Thank you to the Cleveland Jewish News for this wonderful story as I get ready to travel to Ohio this weekend to work with Cleveland...
A special thanks to Paula Tutman and WDIV Local 4 for their interest in the work of Achilles International as they begin working with the...
Richard Bernstein is no stranger to tough situations. As someone who is visually impaired, he’s had to face numerous challenges in life–challenges that might make...
The Daily Oakland Press
By Jerry Wolffe
August 18, 2004
A lawsuit was filed in U.S. District Court Tuesday against the Detroit and U.S. departments of transportation requiring that Detroit buses comply with federal law and have wheelchair lifts working on all Detroit buses.
"They (Detroit) are telling the federal government that the wheelchair lifts are working and they're not," said attorney Richard Bernstein, who filed the lawsuit on behalf of five wheelchair users.
Bernstein said attorney Gary Benjamin plans to file a similar federal lawsuit in the near future against the Suburban Mobility Authority for Regional Transportation, which serves all of Macomb County and parts of Oakland and Wayne counties.
"The city of Detroit receives federal funds to operate the bus system," said Bernstein of Birmingham, who practices law in Farmington Hills. "But when Detroit receives federal funding it has to follow guidelines, and these include that all buses have working wheelchair lifts.
"We're going to show that the city of Detroit is intentionally violating federal law by operating buses that have broken wheelchair lifts."
After the Americans with Disabilities Act was passed in July 1990, municipalities were required to purchase only buses that were equipped with working wheelchair lifts.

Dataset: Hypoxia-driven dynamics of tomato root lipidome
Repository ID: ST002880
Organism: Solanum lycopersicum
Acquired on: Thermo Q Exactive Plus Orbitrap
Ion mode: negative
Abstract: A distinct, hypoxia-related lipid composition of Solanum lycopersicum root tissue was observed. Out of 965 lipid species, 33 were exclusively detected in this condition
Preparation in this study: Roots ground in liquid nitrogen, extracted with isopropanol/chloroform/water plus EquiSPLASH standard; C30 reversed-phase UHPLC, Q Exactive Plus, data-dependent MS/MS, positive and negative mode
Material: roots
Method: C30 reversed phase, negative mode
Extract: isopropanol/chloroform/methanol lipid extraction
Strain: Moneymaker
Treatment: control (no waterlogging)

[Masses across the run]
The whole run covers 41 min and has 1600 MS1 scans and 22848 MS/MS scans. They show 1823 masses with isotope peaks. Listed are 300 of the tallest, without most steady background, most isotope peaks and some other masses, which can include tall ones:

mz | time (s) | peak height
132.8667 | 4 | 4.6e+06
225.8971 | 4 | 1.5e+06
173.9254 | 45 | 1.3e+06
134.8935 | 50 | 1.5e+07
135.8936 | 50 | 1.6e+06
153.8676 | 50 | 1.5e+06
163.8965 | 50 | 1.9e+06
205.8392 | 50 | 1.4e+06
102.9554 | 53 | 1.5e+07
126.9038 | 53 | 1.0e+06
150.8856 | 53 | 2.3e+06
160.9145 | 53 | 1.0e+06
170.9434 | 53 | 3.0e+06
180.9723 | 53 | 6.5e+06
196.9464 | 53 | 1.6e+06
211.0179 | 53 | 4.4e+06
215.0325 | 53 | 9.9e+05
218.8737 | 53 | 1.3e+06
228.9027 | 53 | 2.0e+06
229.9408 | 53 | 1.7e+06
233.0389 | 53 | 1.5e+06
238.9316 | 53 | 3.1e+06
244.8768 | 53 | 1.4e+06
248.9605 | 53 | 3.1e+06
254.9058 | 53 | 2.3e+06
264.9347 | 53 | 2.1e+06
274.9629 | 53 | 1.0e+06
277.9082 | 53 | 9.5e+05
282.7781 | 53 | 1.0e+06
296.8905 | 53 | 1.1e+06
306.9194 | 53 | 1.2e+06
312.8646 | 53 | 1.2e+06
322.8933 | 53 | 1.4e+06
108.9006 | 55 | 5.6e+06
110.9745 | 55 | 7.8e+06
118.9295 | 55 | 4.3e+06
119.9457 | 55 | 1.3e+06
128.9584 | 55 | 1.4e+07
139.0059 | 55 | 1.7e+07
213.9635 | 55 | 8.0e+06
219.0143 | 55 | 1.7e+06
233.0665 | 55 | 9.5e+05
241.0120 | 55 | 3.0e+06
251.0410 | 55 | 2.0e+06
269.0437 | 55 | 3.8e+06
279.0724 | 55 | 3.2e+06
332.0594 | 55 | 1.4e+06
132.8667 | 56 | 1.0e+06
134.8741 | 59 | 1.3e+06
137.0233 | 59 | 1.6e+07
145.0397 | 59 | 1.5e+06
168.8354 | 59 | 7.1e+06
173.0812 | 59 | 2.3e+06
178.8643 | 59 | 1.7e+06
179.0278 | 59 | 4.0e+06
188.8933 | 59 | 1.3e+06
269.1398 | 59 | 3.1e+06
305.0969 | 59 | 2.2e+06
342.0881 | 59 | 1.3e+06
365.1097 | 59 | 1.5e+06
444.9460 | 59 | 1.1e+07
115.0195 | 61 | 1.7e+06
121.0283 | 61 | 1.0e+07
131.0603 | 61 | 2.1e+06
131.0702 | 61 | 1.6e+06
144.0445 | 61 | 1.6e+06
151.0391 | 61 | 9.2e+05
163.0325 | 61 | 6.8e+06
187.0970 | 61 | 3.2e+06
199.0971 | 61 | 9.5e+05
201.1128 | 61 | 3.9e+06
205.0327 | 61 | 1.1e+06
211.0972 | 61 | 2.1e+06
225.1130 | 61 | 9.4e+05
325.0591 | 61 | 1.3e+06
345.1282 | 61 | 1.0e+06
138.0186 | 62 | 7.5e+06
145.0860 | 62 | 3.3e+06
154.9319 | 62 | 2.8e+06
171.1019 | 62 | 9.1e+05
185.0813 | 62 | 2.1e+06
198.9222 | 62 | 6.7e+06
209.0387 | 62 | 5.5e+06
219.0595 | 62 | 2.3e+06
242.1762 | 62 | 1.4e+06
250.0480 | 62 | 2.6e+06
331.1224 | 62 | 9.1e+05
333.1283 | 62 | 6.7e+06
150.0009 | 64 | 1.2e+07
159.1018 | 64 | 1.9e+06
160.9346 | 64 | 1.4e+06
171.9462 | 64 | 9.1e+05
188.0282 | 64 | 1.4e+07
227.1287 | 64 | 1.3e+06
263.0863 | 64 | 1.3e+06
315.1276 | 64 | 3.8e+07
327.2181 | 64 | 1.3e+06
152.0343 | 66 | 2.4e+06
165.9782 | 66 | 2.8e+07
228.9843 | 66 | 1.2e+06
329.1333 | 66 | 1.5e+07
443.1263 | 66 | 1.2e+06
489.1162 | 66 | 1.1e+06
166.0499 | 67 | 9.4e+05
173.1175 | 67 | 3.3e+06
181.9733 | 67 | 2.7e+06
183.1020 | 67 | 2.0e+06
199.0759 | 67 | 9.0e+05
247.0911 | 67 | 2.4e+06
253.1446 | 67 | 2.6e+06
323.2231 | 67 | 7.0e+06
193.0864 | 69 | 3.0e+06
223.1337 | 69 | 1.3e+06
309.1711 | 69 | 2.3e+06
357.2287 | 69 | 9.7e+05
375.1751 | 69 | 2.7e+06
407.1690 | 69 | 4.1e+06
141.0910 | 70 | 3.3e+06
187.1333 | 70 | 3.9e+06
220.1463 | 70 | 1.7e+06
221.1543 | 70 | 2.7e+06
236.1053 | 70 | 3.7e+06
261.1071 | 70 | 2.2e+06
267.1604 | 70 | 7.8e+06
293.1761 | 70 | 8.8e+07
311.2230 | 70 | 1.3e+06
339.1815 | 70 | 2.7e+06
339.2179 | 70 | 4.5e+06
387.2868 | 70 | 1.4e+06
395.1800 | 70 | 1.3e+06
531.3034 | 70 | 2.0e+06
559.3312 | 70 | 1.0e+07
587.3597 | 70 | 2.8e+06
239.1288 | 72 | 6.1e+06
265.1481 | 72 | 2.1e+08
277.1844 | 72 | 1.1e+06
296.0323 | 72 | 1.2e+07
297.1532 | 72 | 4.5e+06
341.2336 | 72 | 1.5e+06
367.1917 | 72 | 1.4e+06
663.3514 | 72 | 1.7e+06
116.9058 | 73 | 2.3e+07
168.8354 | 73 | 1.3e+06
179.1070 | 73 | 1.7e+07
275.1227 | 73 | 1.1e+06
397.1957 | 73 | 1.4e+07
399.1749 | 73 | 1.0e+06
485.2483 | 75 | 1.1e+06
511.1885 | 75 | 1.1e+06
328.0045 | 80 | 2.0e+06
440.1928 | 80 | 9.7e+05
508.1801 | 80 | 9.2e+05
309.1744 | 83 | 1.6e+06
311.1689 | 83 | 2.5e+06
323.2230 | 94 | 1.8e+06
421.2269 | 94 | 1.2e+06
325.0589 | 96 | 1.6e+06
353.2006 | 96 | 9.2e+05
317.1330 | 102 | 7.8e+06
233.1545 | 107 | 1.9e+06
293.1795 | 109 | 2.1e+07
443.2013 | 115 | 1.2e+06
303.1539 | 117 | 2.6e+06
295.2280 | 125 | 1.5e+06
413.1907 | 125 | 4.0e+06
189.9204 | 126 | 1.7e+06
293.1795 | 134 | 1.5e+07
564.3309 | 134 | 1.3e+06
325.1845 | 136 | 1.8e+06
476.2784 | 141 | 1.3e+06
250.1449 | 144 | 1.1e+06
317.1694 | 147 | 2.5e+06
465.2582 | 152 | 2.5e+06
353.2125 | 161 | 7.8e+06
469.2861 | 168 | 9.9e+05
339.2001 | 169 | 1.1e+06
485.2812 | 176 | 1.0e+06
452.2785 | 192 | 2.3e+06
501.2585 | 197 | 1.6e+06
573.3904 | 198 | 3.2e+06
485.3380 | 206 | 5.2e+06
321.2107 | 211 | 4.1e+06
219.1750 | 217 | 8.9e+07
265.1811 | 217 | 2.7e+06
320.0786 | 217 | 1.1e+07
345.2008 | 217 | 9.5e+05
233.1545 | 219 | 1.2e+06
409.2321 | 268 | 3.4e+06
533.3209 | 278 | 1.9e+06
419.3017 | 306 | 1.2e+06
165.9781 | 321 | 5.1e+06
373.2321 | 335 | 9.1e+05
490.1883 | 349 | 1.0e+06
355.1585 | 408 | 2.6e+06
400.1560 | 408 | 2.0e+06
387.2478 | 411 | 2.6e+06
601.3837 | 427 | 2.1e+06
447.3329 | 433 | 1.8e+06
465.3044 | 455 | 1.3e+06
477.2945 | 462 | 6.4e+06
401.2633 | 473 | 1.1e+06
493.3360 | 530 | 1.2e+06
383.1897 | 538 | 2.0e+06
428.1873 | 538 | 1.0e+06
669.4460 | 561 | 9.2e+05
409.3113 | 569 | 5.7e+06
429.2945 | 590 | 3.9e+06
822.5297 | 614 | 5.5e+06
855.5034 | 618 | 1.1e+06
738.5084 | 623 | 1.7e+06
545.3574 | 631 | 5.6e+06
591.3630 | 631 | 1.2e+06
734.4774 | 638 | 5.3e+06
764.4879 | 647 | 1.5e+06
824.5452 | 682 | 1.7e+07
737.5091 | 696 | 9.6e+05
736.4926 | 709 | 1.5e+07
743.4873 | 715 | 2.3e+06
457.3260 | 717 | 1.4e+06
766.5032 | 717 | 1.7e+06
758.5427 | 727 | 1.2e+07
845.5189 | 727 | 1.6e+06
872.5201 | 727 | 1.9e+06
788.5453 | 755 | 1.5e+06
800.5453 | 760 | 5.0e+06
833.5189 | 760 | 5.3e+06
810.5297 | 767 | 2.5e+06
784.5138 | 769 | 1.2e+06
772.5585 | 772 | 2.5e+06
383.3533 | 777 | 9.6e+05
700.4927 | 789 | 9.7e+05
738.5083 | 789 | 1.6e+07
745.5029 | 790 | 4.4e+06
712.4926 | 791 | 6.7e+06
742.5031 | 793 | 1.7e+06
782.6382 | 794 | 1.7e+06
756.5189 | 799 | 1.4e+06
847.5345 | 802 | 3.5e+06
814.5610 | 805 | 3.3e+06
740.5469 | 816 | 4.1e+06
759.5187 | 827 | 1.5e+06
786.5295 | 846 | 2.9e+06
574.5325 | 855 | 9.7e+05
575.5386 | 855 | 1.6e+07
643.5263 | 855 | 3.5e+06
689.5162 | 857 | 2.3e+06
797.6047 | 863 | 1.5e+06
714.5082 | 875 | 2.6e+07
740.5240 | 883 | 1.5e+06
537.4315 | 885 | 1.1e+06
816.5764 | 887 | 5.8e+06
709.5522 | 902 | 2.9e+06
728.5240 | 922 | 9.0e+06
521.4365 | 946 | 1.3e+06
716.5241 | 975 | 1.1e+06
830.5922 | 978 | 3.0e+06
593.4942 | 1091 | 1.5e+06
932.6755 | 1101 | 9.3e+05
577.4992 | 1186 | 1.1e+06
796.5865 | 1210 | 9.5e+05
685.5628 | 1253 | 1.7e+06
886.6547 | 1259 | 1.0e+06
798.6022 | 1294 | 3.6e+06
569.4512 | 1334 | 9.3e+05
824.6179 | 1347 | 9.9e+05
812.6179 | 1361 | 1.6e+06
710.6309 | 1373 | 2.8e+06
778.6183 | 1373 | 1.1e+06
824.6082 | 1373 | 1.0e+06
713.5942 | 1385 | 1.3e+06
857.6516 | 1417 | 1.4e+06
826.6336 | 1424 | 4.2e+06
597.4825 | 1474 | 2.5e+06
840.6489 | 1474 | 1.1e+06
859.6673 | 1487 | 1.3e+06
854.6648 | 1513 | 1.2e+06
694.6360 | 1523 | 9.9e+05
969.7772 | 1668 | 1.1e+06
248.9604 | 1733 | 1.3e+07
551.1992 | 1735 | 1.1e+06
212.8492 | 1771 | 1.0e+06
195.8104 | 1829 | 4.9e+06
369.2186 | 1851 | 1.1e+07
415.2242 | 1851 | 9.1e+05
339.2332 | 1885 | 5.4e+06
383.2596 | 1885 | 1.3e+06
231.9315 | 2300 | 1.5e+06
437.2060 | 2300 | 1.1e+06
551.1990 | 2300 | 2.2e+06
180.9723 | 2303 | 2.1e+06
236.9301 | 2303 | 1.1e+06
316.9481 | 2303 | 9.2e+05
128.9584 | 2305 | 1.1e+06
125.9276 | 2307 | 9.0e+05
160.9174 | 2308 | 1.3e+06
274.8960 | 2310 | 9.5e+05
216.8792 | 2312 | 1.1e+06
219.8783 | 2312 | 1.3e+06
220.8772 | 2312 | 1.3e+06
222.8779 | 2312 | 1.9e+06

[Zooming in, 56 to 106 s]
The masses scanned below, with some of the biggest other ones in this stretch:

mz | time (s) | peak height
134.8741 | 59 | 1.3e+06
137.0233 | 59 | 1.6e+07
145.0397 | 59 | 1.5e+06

Norman White, the head of DDOT, is on record admitting that 50 percent of wheelchair lifts in the city are inoperable, Bernstein said.
In addition, he said the plaintiffs in the case will testify about waiting for hours as bus after bus passes them by with the drivers telling them the wheelchair lift is broken.
One plaintiff, Willie Cochran of Detroit, a double amputee who needs dialysis treatments, once waited for about six hours to get home. "He thought he was going to freeze to death," Bernstein said.
Being able to use the bus system is a civil right and a basic city service and Detroit is getting federal money to provide bus service for wheelchair users, but they are not doing it, Bernstein said.
"We've had it. We're done," he added. "There are certain things people have the right to have. Detroit is taking federal money, claiming they are in compliance with federal regulations and they continue to intentionally operate buses without working wheelchair lifts."
If a federal judge finds Detroit in violation of the law, federal funds will be withheld from DDOT until the wheelchair lifts "on all the buses are operable. If a lift breaks, it must be fixed within 48 hours," under the law, Bernstein said.
The case was assigned to U.S. District Judge Robert Cleland. No hearing date was immediately set.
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